Bankruptcy (concurso de acreedores) is a legally declared inability or impairment of ability of an individual, self-employed worker or company to pay their creditors. Creditors may file a bankruptcy petition before Spanish Courts against a debtor (concurso necesario) in an effort to recoup a portion of what they are owed or initiate a restructuring. In the majority of cases, however, bankruptcy is initiated by the debtor (concurso voluntario).
It is recommended for individuals to file for bankruptcy in case of having many debts and not enough assets to face them. By doing so, seizures may be stopped and accrual of interests may also be stopped. Further, one may delay and/or reduce payment of debts.
On the contrary, if we are owed money, we may file for bankruptcy and may get the payment of our credits even with the debtor’s personal assets, among other advantages explained below.
Individuals, whether self employed or not, as consumers, may be declared bankrupt under Spanish law, for not paying their loans, mortgages or any other type of obligations.
Companies that may be declared bankrupt are those registered with the Mercantile Registry or that legally cannot be registered, or those companies registered in Registries other than the Mercantile Registry.
Bankruptcy may be filed by the debtor (concurso voluntario, voluntary bankruptcy) or by the creditor (concurso necesario, mandatory bankruptcy).
If we are the beneficiaries of an inheritance with existing debts to be paid, it is recommended to file for bankruptcy; however, this may only be possible if the inheritance has not been already accepted.
Debtor must file for bankruptcy within 2 months since the time when insolvency occurs; otherwise the debtor may incur certain legal liabilities that may be claimed by creditors.
Creditor must file for bankruptcy rapidly as soon as he/she foresees the insolvency of debtor and that the credits will be difficult to be paid.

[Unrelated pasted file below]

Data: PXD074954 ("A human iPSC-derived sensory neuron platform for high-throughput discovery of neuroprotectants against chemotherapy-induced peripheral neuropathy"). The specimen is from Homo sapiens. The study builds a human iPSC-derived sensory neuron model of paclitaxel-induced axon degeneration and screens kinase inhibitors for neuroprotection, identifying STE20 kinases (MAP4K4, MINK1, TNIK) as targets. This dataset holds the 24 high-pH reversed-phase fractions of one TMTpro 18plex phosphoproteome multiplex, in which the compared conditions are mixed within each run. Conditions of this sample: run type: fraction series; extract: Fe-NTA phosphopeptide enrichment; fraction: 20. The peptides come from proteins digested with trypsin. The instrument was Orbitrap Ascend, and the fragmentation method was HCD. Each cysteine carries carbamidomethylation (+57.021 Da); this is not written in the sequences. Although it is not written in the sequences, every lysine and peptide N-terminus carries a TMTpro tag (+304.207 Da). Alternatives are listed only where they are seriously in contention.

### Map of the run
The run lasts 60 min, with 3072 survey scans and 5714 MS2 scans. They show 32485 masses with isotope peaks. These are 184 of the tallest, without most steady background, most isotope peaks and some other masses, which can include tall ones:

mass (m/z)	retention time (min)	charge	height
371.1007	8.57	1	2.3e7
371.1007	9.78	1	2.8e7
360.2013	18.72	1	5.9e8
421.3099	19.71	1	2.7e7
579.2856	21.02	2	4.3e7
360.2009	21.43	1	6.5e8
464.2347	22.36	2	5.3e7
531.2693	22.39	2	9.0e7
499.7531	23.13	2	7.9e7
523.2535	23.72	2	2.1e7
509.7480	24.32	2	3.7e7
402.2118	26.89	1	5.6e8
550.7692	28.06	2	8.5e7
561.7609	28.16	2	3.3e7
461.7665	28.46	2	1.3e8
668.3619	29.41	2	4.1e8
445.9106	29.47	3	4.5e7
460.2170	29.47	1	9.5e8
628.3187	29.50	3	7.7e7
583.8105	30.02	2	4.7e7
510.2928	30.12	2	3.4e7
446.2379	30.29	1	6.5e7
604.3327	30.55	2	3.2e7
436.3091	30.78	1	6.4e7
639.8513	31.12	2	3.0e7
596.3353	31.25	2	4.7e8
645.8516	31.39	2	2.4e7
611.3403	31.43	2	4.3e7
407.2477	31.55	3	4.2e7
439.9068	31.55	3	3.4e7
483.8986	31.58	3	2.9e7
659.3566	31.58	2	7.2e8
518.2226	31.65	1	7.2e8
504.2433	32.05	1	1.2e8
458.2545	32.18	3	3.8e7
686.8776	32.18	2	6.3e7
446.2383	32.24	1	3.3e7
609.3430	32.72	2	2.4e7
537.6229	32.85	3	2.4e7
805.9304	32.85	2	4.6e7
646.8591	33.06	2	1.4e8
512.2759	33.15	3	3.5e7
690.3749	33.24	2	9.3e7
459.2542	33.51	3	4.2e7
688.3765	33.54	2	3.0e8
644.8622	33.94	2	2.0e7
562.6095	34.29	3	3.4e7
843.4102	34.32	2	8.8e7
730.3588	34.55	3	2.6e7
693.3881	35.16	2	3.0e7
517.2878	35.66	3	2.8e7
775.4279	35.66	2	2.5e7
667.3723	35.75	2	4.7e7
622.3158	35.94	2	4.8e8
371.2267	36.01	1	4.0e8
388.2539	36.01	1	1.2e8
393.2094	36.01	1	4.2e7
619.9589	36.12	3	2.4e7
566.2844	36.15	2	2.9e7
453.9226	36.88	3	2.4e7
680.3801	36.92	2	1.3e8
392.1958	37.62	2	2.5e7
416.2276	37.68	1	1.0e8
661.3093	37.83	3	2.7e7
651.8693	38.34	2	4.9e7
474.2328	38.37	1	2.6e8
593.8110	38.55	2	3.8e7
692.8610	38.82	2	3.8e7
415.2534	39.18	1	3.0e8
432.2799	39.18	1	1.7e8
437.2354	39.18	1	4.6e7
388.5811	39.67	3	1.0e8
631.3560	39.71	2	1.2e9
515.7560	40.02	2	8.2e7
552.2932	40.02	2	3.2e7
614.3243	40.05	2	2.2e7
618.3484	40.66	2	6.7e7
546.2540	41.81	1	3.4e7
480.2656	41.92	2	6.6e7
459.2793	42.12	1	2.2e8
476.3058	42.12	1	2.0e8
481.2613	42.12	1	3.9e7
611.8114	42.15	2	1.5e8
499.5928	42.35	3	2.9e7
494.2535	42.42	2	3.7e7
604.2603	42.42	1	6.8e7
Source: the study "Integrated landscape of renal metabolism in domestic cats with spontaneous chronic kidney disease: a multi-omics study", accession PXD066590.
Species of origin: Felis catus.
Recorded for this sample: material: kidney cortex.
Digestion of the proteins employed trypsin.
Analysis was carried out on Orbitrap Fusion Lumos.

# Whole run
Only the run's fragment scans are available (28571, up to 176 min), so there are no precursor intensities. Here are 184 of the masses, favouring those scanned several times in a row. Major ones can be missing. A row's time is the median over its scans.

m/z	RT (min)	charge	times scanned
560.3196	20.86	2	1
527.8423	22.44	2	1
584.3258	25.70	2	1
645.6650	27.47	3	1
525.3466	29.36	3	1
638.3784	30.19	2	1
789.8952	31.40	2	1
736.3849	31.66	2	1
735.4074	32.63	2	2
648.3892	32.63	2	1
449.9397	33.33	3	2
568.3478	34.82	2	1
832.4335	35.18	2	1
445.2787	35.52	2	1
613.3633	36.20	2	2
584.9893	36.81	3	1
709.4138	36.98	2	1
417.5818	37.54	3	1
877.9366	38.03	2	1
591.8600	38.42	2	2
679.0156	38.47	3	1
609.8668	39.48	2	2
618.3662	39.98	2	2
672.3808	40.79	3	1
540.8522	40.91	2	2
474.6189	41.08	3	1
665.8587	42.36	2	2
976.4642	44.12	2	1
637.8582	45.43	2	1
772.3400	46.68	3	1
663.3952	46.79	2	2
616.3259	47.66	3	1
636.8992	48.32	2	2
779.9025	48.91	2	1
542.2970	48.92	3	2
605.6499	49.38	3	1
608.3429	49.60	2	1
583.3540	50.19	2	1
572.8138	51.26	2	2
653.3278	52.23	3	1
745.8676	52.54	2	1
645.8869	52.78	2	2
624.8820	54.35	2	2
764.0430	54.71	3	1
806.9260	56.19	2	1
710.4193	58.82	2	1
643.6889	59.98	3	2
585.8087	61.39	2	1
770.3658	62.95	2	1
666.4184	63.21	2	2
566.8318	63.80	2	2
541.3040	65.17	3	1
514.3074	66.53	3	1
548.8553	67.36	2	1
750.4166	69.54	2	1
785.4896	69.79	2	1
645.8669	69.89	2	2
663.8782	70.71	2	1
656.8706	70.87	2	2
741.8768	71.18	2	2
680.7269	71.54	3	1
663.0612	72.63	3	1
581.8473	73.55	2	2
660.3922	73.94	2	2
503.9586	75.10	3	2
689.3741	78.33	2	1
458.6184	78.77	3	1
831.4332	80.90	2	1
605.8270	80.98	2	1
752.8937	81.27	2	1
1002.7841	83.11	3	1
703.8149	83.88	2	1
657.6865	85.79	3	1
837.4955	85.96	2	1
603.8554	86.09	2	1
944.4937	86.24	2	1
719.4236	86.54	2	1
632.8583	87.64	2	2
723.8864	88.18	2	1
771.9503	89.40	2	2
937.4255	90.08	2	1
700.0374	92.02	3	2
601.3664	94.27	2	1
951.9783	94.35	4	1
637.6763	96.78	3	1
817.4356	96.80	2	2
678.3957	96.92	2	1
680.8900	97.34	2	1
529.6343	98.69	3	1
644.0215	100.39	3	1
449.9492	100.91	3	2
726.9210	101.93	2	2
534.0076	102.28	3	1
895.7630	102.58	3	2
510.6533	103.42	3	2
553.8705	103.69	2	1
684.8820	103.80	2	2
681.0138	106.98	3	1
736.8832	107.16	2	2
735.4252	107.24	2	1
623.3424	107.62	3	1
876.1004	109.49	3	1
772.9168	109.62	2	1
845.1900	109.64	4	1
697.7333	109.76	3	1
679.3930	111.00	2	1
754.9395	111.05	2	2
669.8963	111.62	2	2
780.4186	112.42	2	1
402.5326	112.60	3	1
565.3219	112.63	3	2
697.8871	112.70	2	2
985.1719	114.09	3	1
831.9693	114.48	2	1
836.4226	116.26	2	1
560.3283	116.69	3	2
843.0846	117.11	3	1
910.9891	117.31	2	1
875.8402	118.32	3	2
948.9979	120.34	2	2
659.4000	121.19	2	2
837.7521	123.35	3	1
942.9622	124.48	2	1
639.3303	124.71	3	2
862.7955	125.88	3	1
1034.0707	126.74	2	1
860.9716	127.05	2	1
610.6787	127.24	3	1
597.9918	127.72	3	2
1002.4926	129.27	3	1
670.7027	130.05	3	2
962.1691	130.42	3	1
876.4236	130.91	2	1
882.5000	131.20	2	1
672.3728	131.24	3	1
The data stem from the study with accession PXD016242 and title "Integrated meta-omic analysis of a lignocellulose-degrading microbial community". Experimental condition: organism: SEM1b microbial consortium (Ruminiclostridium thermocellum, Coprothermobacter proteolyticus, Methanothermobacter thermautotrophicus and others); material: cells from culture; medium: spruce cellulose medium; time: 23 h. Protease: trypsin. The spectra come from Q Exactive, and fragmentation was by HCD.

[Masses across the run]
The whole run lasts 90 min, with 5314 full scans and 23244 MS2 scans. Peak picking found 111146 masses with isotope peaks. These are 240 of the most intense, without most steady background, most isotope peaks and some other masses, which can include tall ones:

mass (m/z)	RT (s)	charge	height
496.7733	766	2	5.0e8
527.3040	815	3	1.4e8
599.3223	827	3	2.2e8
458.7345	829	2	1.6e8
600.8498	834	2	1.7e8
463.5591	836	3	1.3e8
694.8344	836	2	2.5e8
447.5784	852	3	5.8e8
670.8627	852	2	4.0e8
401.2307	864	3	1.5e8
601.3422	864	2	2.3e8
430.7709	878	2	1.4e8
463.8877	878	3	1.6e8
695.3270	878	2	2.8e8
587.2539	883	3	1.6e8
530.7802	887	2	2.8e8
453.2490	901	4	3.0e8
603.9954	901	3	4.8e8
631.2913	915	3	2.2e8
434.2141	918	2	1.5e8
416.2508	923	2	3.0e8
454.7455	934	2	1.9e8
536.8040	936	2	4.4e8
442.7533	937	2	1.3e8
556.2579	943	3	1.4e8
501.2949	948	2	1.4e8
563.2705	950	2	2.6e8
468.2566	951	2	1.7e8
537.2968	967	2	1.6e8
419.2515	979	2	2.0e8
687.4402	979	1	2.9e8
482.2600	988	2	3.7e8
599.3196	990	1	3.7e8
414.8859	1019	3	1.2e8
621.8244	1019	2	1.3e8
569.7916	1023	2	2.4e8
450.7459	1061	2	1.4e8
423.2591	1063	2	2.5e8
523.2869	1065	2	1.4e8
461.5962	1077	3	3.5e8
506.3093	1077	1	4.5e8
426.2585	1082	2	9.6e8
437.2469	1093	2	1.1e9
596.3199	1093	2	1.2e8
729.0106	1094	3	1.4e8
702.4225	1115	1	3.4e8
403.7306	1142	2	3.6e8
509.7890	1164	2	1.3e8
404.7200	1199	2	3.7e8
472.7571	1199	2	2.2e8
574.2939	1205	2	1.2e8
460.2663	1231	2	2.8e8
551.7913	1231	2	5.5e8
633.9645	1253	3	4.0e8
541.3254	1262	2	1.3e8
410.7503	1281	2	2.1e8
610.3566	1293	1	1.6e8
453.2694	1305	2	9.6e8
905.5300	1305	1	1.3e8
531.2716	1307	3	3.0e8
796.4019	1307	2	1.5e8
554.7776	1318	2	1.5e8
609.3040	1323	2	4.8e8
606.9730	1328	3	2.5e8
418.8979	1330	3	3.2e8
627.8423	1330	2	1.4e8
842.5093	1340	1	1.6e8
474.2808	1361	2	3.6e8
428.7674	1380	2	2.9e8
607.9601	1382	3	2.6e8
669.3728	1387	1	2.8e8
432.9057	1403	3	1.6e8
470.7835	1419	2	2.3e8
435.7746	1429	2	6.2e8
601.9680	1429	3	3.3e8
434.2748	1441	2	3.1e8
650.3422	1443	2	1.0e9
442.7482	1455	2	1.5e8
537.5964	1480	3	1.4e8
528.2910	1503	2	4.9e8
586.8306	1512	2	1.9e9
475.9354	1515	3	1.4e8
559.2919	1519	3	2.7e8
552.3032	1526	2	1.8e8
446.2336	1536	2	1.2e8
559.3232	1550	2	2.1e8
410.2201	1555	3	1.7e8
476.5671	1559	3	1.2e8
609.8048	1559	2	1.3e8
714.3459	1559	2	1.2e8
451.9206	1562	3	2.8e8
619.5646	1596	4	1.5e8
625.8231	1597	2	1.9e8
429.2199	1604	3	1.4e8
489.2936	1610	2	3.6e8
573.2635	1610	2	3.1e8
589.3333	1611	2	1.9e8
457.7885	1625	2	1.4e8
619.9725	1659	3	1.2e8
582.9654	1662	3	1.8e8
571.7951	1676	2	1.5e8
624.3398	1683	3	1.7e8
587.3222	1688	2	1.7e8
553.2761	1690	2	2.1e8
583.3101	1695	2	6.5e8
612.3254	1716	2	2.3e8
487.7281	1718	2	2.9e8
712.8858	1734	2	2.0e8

Petition for bankruptcy must be filed before a Mercantile Court (Juzgado de lo Mercantil) with jurisdiction on the debtor’s registered address. The assistance of a lawyer and a procurator (court attorney) is always required.
Insolvency of debtor is the main requirement to file for bankruptcy in Spain. Stop paying a few bills is not enough to be declared bankrupt, as proof of insolvency is always required.
Insolvency may be current insolvency or insolvency that is foreseen to happen in the near future; in any case, insolvency must be proven before the Court.
The main advantages of a bankruptcy case for the debtor are the following:
- Other foreclosures or garnishments may be stopped. In case the insolvency arises from a monetary loan, the financial institution that granted the loan will be prevented from requesting seizure of our assets, subject to certain legal requirements. In case of a debtor company that files for bankruptcy, it may also stop seizures of its own assets.
- Accrual of interests from loans may also be stopped.
- It may be possible to enter a restructuring agreement with the creditors through the Mercantile Court, in order to reduce our debts and/or to delay the payment of debts.
The main advantage for the creditor that files for bankruptcy first is to get a privilege over the others by obtaining payment of 25% of their total credits more than the other creditors.
Such creditor will also enjoy another advantage, i.e. the debtor will be required to deposit the amount owed to such creditor before the court.
In certain cases, creditors may get the payment of their credits even with personal assets owned by the directors of the debtor company if the company’s assets are not enough.
Whether you need to file for bankruptcy to give your company a fresh start, or to stop foreclosure, or to defend your interests as a creditor, iAbogado’s English-speaking lawyers have the knowledge and the experience to guide you through the intricacies of Spanish bankruptcy law. Start now by setting up a consultation on bankruptcy with one of our lawyers.